FCC reviews Verizon use of tracking 'supercookie'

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The Federal Communications Commission is reviewing whether Verizon's use of a tracking "supercookie" runs up against its consumer privacy and data security rules. 

FCC Chairman Tom Wheeler disclosed the review in a letter sent to lawmakers late last month but made public Thursday. 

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"I wholeheartedly agree that ensuring the privacy and security of sensitive personal information about consumers' use of communications services is of the utmost importance," Wheeler said in the letter

The tool Verizon employs uses a unique identifier that follows wireless subscribers’ Internet browsing in order to allow websites to identify the user. The tool, which it calls a unique identifier header, helps Verizon target certain ads to specific demographics.

Civil liberties advocates had raised concerns about the tracking tool, warning that third parties could exploit it, even when customers had opted out of the Verizon ad program.

Following backlash by the public and some lawmakers earlier this year, Verizon recently completed an update to allow subscribers to completely opt out of the tracking.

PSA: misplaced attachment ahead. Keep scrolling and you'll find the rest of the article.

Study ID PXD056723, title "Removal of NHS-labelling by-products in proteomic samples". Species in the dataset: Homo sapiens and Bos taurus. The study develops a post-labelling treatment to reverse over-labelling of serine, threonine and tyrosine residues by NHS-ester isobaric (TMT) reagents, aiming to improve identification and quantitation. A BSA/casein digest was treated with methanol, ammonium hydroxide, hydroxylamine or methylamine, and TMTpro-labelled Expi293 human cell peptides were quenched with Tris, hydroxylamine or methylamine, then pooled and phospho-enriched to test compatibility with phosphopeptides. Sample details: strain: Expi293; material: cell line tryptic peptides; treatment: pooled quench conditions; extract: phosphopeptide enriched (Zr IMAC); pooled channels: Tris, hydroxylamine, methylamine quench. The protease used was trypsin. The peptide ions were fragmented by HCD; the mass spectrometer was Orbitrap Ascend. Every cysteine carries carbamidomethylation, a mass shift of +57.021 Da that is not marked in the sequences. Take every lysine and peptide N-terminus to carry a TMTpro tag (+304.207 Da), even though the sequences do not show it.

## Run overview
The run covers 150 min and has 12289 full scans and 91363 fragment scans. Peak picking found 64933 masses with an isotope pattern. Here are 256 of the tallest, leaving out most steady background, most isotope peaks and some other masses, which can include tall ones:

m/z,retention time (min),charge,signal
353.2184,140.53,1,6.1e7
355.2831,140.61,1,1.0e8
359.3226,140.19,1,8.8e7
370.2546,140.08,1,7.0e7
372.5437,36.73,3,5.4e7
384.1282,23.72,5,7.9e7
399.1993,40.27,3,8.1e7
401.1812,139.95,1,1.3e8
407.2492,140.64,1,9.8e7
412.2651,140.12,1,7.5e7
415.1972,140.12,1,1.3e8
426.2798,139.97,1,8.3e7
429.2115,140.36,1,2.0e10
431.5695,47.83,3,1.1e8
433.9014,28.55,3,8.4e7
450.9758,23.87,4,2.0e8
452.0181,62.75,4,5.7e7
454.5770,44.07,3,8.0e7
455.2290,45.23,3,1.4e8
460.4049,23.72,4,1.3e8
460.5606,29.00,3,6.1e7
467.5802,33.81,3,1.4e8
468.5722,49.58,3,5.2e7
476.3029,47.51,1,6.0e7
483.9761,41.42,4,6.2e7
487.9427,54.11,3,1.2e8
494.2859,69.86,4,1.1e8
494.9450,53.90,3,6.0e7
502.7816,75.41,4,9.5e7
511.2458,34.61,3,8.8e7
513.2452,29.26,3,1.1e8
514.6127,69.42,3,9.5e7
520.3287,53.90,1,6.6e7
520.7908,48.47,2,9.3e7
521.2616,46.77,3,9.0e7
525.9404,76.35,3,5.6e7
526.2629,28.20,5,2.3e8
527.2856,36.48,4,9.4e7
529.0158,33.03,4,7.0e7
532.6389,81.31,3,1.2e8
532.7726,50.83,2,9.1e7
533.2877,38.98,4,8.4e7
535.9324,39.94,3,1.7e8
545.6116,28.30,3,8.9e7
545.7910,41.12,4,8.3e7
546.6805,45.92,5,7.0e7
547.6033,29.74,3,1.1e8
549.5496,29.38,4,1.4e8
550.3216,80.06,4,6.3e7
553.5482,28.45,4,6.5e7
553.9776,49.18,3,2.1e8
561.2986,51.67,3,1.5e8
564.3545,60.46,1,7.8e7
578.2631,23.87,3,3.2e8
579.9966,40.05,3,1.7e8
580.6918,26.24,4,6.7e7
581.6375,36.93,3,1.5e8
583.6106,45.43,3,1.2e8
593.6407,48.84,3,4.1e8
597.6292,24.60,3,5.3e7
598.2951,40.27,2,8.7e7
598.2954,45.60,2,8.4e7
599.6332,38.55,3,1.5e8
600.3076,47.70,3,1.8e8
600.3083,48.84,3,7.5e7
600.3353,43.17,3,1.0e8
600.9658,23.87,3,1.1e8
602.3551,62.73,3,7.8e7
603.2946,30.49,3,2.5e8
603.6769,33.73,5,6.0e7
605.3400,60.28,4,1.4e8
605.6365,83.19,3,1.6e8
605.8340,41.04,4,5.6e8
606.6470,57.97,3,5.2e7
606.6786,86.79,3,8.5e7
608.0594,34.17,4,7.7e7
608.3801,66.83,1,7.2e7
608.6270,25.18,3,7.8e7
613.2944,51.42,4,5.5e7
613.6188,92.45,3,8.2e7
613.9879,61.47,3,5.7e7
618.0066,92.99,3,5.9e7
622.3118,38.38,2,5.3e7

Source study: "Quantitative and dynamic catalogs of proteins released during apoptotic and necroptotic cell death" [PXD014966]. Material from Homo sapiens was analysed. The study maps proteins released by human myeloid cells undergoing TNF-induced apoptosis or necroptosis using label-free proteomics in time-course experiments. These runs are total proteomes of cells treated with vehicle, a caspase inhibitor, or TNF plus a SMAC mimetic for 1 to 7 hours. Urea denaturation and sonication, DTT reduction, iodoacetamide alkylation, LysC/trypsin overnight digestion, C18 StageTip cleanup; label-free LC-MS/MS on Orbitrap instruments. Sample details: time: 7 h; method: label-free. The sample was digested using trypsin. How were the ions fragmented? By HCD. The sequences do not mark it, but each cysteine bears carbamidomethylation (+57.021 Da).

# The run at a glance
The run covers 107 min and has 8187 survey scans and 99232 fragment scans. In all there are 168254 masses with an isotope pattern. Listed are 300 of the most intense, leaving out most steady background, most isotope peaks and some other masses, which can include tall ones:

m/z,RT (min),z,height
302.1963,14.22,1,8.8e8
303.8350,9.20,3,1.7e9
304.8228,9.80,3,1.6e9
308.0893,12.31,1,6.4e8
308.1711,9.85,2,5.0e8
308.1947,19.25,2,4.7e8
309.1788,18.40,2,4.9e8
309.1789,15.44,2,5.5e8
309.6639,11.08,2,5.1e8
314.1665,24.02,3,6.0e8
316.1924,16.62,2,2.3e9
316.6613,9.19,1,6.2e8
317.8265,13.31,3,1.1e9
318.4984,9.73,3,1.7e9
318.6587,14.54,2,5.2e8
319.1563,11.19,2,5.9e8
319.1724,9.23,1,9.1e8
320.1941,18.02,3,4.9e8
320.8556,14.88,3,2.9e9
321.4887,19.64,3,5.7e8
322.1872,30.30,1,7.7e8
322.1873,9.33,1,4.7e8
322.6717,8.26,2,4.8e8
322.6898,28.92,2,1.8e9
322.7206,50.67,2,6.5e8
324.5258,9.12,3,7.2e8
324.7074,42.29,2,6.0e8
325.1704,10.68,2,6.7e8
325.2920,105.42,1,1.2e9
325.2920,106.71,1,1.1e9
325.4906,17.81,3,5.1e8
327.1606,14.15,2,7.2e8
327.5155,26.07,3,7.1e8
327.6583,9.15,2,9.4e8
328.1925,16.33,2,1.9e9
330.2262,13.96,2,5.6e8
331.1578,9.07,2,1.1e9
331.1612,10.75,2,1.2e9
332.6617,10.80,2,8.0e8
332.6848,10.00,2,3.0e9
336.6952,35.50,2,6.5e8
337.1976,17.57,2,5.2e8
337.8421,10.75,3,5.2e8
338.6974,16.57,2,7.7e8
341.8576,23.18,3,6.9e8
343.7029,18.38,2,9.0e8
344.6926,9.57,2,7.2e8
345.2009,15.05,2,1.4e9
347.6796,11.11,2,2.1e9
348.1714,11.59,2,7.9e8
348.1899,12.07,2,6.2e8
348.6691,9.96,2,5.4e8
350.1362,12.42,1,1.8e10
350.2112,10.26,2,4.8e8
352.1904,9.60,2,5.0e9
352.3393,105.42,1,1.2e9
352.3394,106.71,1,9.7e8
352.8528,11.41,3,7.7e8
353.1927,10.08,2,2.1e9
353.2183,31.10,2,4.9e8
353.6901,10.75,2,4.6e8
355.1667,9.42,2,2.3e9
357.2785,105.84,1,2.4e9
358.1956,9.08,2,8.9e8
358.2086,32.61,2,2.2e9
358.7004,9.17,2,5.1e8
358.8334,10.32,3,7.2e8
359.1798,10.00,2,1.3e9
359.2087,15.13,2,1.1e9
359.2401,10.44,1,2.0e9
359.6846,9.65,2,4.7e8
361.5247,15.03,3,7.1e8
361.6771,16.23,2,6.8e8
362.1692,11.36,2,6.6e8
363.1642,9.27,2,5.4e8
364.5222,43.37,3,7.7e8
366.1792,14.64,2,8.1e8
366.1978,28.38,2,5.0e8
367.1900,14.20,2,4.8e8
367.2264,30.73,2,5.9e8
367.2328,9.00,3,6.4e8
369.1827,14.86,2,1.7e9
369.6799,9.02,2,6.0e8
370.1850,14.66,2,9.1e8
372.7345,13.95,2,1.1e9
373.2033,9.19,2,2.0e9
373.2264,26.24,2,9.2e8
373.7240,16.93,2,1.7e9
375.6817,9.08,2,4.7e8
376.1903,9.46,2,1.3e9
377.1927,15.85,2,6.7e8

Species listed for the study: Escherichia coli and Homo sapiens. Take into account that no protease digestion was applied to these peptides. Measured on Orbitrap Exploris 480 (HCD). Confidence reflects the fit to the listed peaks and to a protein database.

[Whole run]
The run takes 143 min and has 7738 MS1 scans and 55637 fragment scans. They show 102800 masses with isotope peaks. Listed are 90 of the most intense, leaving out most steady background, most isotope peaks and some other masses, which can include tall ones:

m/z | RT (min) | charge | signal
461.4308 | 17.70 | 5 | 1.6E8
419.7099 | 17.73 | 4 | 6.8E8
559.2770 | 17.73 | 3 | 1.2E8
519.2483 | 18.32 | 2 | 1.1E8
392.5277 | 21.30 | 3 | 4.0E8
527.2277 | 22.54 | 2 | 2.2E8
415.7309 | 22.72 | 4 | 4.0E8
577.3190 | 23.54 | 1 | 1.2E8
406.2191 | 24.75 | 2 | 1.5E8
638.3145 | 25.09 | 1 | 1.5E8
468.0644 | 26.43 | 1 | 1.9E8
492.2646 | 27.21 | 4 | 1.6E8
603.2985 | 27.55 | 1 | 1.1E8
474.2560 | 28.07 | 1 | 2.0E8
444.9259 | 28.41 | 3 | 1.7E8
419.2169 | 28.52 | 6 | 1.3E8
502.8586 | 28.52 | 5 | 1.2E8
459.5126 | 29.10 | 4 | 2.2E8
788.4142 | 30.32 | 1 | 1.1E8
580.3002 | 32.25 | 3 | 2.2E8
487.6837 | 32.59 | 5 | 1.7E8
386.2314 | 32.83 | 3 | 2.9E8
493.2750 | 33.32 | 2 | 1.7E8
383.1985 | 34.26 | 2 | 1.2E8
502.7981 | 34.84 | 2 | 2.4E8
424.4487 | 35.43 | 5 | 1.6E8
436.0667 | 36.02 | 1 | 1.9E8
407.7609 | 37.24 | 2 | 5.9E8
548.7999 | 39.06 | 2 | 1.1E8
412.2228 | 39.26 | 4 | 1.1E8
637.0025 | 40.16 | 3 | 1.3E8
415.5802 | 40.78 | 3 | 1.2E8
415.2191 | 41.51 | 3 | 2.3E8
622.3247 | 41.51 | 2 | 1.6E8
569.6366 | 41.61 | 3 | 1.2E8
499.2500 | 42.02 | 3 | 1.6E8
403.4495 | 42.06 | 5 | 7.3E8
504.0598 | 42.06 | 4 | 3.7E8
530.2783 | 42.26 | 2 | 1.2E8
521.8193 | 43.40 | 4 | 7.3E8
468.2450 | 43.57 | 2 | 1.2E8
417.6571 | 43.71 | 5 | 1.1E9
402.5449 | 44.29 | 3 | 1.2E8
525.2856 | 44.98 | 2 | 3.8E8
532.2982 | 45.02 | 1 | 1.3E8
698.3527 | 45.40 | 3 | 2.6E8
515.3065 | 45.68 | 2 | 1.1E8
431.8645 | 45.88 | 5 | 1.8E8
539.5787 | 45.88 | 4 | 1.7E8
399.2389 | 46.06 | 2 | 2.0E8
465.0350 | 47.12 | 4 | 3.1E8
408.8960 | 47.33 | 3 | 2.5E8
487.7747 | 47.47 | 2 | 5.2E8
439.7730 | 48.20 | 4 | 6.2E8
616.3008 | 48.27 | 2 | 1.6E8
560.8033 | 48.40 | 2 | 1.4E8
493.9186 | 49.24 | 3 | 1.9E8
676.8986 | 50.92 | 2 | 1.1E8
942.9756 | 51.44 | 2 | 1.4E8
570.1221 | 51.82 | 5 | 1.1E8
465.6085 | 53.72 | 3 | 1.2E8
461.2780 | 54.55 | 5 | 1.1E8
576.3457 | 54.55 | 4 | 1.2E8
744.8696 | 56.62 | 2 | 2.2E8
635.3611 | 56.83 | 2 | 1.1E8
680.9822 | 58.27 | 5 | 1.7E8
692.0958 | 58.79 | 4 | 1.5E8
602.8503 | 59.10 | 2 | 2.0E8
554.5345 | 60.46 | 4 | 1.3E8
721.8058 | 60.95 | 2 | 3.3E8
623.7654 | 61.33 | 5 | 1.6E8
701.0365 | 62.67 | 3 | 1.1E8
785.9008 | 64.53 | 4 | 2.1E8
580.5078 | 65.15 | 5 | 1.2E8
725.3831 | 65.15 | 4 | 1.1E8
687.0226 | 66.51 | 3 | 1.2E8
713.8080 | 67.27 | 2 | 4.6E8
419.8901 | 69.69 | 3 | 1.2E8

Democratic Sens. Bill Nelson (Fla.), Richard Blumenthal (Conn.) and Ed Markey (Mass.) are considering legislation on the issue. And in February, they called on both the FCC and the Federal Trade Commission to see if Verizon's supercookie violated any of their regulations. 

Wheeler noted telecommunications companies are required to protect sensitive user information under the terms of the Communications Act. The commission routinely evaluates its rules as new technologies emerge, he said. But the commission has taken a specific interest in supercookies.

"We are looking specifically into carriers' injection of header information and the collection and use of information about their subscribers' Internet activity," Wheeler wrote. "As you suggest, we will be considering the extent to which our rules and policies relating to consumer privacy, data security and transparency may be implicated."

The letter was sent March 23. The FCC had no updates to offer as of Thursday.